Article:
Alec Baldwin: Alina Hutchins’s last words before she died that haunted eyewitnesses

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It’s been a few seconds since the fatal shot from the gun held by Alec Baldwin and killed the director of photography, Alina Hutchins on the set of the movie Rust. A “bang” was heard from the side where the protagonist was and Hutchins collapses on the ground. Then he turned and said to a camera operator: “This was not good. That was not good at all. ” Hours later, she was pronounced dead.

The last words of the 42-year-old filmmaker, who worked as a cinematographer in the upcoming Baldwin film Western, were published by the Los Angeles Times based on interviews with 14 members of the crew.

Eyewitnesses described how Baldwin was preparing for a shooting scene inside a church making sure the camera crew had the right angles for pulling the FD Pietta revolver.

“Well, I guess I’ll take it out, I’ll pull it out and… ‘Bug!'” He said as he grabbed the gun from the holster, which was supposed to be full of fake bullets, according to the report. However a regular projectile was fired from the barrel of the firearm. In fact, the actor had said that the weapon was “cold”. A term that in cinematic dictionaries translates as a weapon that is not actually armed with fire.

The panic after the shooting and Hutchins collapsed

Hutchins stumbled back and fell into the arms of the chief electrician on the set as blood flowed from her chest. Meanwhile, director Joel Souza, who was hit by the same shrapnel, also fell to the ground. “What was that; That’s burning! ” shouted Souza.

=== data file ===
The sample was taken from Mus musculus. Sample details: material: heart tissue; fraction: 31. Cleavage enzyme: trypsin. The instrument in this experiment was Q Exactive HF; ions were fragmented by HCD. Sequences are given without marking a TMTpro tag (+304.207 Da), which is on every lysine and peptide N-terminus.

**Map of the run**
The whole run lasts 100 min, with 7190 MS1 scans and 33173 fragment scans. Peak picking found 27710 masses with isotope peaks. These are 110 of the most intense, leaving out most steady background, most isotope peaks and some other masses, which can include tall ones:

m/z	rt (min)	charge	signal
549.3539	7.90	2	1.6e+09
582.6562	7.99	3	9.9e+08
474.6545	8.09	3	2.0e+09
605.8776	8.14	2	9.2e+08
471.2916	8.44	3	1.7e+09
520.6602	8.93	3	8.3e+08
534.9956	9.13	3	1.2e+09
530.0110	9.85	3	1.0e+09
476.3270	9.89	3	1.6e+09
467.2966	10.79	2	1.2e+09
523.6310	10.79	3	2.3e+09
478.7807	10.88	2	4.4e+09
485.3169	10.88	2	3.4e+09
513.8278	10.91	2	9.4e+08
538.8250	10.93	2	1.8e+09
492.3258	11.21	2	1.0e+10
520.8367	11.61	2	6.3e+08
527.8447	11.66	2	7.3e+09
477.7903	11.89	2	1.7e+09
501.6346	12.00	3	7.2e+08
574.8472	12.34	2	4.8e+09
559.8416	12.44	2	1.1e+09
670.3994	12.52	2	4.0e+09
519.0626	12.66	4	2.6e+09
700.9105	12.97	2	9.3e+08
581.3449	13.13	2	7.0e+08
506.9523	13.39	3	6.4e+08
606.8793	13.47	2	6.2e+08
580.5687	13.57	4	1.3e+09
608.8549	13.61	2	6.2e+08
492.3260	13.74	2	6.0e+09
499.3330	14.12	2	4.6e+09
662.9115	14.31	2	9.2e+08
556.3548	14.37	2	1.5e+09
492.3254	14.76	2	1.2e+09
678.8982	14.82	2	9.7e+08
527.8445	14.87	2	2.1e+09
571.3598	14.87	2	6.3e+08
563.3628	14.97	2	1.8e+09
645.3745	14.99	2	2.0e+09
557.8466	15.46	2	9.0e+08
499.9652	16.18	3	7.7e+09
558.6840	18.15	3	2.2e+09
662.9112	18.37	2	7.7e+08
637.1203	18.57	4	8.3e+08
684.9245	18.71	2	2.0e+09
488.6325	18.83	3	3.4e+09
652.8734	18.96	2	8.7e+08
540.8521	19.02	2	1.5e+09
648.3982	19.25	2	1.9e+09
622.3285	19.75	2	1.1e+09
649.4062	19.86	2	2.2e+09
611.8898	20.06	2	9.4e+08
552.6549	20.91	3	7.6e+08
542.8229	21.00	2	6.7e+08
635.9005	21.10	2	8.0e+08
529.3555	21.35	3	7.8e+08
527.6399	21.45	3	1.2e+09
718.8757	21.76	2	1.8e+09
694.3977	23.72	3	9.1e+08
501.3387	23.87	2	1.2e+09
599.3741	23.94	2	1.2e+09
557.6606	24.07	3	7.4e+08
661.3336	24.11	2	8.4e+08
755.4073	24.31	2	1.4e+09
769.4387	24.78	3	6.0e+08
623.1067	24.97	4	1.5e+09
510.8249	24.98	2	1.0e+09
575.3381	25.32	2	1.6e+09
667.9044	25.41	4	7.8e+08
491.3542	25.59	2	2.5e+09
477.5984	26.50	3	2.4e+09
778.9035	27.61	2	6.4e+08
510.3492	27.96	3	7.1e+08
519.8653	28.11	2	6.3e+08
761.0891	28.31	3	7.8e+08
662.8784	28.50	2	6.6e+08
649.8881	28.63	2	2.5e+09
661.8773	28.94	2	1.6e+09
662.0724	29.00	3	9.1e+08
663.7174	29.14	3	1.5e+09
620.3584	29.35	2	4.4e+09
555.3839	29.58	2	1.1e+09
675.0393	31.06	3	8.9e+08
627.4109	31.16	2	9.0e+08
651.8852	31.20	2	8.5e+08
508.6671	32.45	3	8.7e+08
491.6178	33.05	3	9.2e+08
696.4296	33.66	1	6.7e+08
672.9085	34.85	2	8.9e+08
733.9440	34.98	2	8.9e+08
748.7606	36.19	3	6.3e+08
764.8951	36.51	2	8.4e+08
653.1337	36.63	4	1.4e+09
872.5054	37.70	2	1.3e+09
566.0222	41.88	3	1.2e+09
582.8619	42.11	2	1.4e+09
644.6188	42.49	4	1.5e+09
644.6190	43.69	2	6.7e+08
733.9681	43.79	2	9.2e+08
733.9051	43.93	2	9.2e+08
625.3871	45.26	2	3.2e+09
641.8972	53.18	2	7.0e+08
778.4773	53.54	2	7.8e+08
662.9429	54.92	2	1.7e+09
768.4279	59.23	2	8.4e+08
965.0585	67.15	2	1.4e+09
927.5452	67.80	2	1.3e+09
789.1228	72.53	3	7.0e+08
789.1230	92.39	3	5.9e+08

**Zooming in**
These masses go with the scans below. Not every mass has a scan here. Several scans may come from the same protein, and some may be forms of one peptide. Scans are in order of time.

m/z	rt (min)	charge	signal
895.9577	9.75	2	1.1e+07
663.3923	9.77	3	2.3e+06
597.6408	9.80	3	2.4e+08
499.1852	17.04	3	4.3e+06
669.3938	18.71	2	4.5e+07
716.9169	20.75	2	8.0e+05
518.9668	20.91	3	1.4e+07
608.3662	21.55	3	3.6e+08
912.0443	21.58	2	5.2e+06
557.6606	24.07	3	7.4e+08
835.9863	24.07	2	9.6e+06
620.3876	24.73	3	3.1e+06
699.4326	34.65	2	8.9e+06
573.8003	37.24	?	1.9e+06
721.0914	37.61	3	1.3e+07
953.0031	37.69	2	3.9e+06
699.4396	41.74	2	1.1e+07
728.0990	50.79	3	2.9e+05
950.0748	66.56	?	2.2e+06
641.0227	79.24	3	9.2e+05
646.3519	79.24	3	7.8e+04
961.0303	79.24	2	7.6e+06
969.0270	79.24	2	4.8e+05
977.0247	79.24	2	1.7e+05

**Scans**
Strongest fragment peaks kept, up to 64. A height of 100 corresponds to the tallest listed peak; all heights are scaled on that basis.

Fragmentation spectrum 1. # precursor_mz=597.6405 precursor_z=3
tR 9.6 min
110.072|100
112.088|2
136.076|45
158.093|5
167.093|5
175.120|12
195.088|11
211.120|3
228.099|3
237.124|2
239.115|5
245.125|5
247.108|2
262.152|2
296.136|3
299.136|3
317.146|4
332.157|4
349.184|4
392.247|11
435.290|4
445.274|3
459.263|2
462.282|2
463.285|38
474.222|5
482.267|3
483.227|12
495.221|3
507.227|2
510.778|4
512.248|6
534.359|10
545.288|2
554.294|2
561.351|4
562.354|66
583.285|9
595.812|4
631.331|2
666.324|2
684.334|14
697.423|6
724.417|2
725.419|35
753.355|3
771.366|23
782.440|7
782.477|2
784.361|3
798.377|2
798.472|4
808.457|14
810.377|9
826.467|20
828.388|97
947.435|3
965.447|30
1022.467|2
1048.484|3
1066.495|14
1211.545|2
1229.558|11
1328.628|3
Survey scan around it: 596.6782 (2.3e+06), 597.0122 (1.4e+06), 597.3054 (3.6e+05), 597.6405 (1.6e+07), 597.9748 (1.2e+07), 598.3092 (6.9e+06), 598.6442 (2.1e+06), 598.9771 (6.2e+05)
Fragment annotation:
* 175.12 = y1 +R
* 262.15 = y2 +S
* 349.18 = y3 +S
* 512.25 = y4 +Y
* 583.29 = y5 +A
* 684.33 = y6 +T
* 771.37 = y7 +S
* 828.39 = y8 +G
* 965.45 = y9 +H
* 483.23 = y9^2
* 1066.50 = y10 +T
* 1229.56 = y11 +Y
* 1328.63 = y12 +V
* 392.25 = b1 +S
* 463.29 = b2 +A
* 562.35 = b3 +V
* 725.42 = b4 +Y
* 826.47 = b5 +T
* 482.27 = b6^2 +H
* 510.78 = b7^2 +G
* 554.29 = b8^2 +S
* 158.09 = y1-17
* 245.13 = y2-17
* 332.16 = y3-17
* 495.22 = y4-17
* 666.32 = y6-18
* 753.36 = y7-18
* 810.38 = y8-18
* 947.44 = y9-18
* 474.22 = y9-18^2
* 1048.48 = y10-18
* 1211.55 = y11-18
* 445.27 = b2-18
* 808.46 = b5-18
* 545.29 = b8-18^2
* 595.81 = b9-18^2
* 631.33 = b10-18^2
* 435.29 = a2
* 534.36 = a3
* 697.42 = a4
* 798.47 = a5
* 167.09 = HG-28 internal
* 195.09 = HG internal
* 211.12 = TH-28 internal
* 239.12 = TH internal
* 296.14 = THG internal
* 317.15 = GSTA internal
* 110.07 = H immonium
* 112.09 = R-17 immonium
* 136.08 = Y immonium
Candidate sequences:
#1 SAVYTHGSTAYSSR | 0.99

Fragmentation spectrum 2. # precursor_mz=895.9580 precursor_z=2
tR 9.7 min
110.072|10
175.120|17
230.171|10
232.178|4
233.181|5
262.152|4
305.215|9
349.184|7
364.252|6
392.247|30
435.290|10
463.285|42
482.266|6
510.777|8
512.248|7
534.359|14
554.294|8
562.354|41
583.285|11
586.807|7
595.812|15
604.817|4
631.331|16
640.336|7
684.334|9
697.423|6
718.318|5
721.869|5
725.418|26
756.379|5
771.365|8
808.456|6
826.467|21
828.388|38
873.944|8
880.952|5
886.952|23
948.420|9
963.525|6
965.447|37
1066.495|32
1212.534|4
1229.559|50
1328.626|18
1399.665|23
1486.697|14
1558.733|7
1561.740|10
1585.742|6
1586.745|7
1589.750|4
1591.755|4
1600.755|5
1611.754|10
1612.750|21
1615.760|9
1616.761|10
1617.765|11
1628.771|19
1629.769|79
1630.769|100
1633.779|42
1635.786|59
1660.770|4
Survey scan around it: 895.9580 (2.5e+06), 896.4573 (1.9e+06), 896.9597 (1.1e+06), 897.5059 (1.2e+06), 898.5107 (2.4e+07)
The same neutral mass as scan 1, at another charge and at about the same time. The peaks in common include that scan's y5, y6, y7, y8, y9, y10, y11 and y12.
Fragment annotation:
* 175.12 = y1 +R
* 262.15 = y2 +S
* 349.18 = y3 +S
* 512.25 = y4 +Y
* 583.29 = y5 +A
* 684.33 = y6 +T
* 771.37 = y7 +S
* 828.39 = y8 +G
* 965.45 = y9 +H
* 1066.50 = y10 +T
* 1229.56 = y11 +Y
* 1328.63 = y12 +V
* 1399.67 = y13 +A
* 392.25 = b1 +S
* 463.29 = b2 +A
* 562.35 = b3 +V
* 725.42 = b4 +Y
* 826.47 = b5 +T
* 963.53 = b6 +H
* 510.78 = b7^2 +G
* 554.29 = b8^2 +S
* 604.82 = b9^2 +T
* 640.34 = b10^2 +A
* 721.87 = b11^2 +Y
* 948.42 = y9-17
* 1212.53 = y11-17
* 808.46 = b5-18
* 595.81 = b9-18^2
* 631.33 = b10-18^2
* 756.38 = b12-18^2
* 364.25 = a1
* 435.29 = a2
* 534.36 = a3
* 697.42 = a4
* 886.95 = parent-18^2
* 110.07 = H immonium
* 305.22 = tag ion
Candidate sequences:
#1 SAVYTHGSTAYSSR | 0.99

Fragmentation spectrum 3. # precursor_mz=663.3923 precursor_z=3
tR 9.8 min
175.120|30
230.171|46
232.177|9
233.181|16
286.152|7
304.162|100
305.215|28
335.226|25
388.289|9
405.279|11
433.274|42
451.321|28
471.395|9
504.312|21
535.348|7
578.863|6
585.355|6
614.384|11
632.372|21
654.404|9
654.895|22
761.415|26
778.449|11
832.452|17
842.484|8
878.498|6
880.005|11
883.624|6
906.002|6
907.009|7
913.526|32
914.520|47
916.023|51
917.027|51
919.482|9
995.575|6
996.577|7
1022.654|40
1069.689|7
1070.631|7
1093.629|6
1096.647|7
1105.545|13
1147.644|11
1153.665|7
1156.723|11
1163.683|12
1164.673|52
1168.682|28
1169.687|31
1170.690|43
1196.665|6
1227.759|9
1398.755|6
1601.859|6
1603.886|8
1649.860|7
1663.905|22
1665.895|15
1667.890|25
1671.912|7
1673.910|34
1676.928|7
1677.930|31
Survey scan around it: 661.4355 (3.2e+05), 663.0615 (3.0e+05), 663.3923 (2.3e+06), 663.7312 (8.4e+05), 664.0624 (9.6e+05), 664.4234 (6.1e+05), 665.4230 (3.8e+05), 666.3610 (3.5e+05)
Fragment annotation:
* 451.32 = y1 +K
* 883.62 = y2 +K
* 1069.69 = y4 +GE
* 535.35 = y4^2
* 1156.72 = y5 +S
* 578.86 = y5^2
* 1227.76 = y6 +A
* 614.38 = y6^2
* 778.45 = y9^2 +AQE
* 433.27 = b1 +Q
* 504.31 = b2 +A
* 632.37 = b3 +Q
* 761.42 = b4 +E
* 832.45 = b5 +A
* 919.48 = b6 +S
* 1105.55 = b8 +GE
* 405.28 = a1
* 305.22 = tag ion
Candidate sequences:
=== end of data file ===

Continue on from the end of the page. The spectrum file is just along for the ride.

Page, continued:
Baldwin lowered his gun to a stall and said repeatedly, “What happened?”

Panic prevailed in the set and the crew members rushed to the beaten Hutchins. One of them, a boom operator, looked her in the eye and said, “Oh, that was not good“, The LA Times reported.

«No, it was not good. That was not good at allShe replied.

Disappointed cast members, meanwhile, told the LA Times that cost-cutting was a priority over safety.

“I always felt that the budget was more important than the crew members,” Lane Luper, the first assistant cameraman, told the newspaper. “Everything was about the schedule and the budget.”

Members of the union had left the film hours before Baldwin, also the film’s producer, fired his gun, citing “poor gun safety” as one of the reasons for their move.

Crew members told the Times that there were three unintentional gunshots in the set before the fatal incident.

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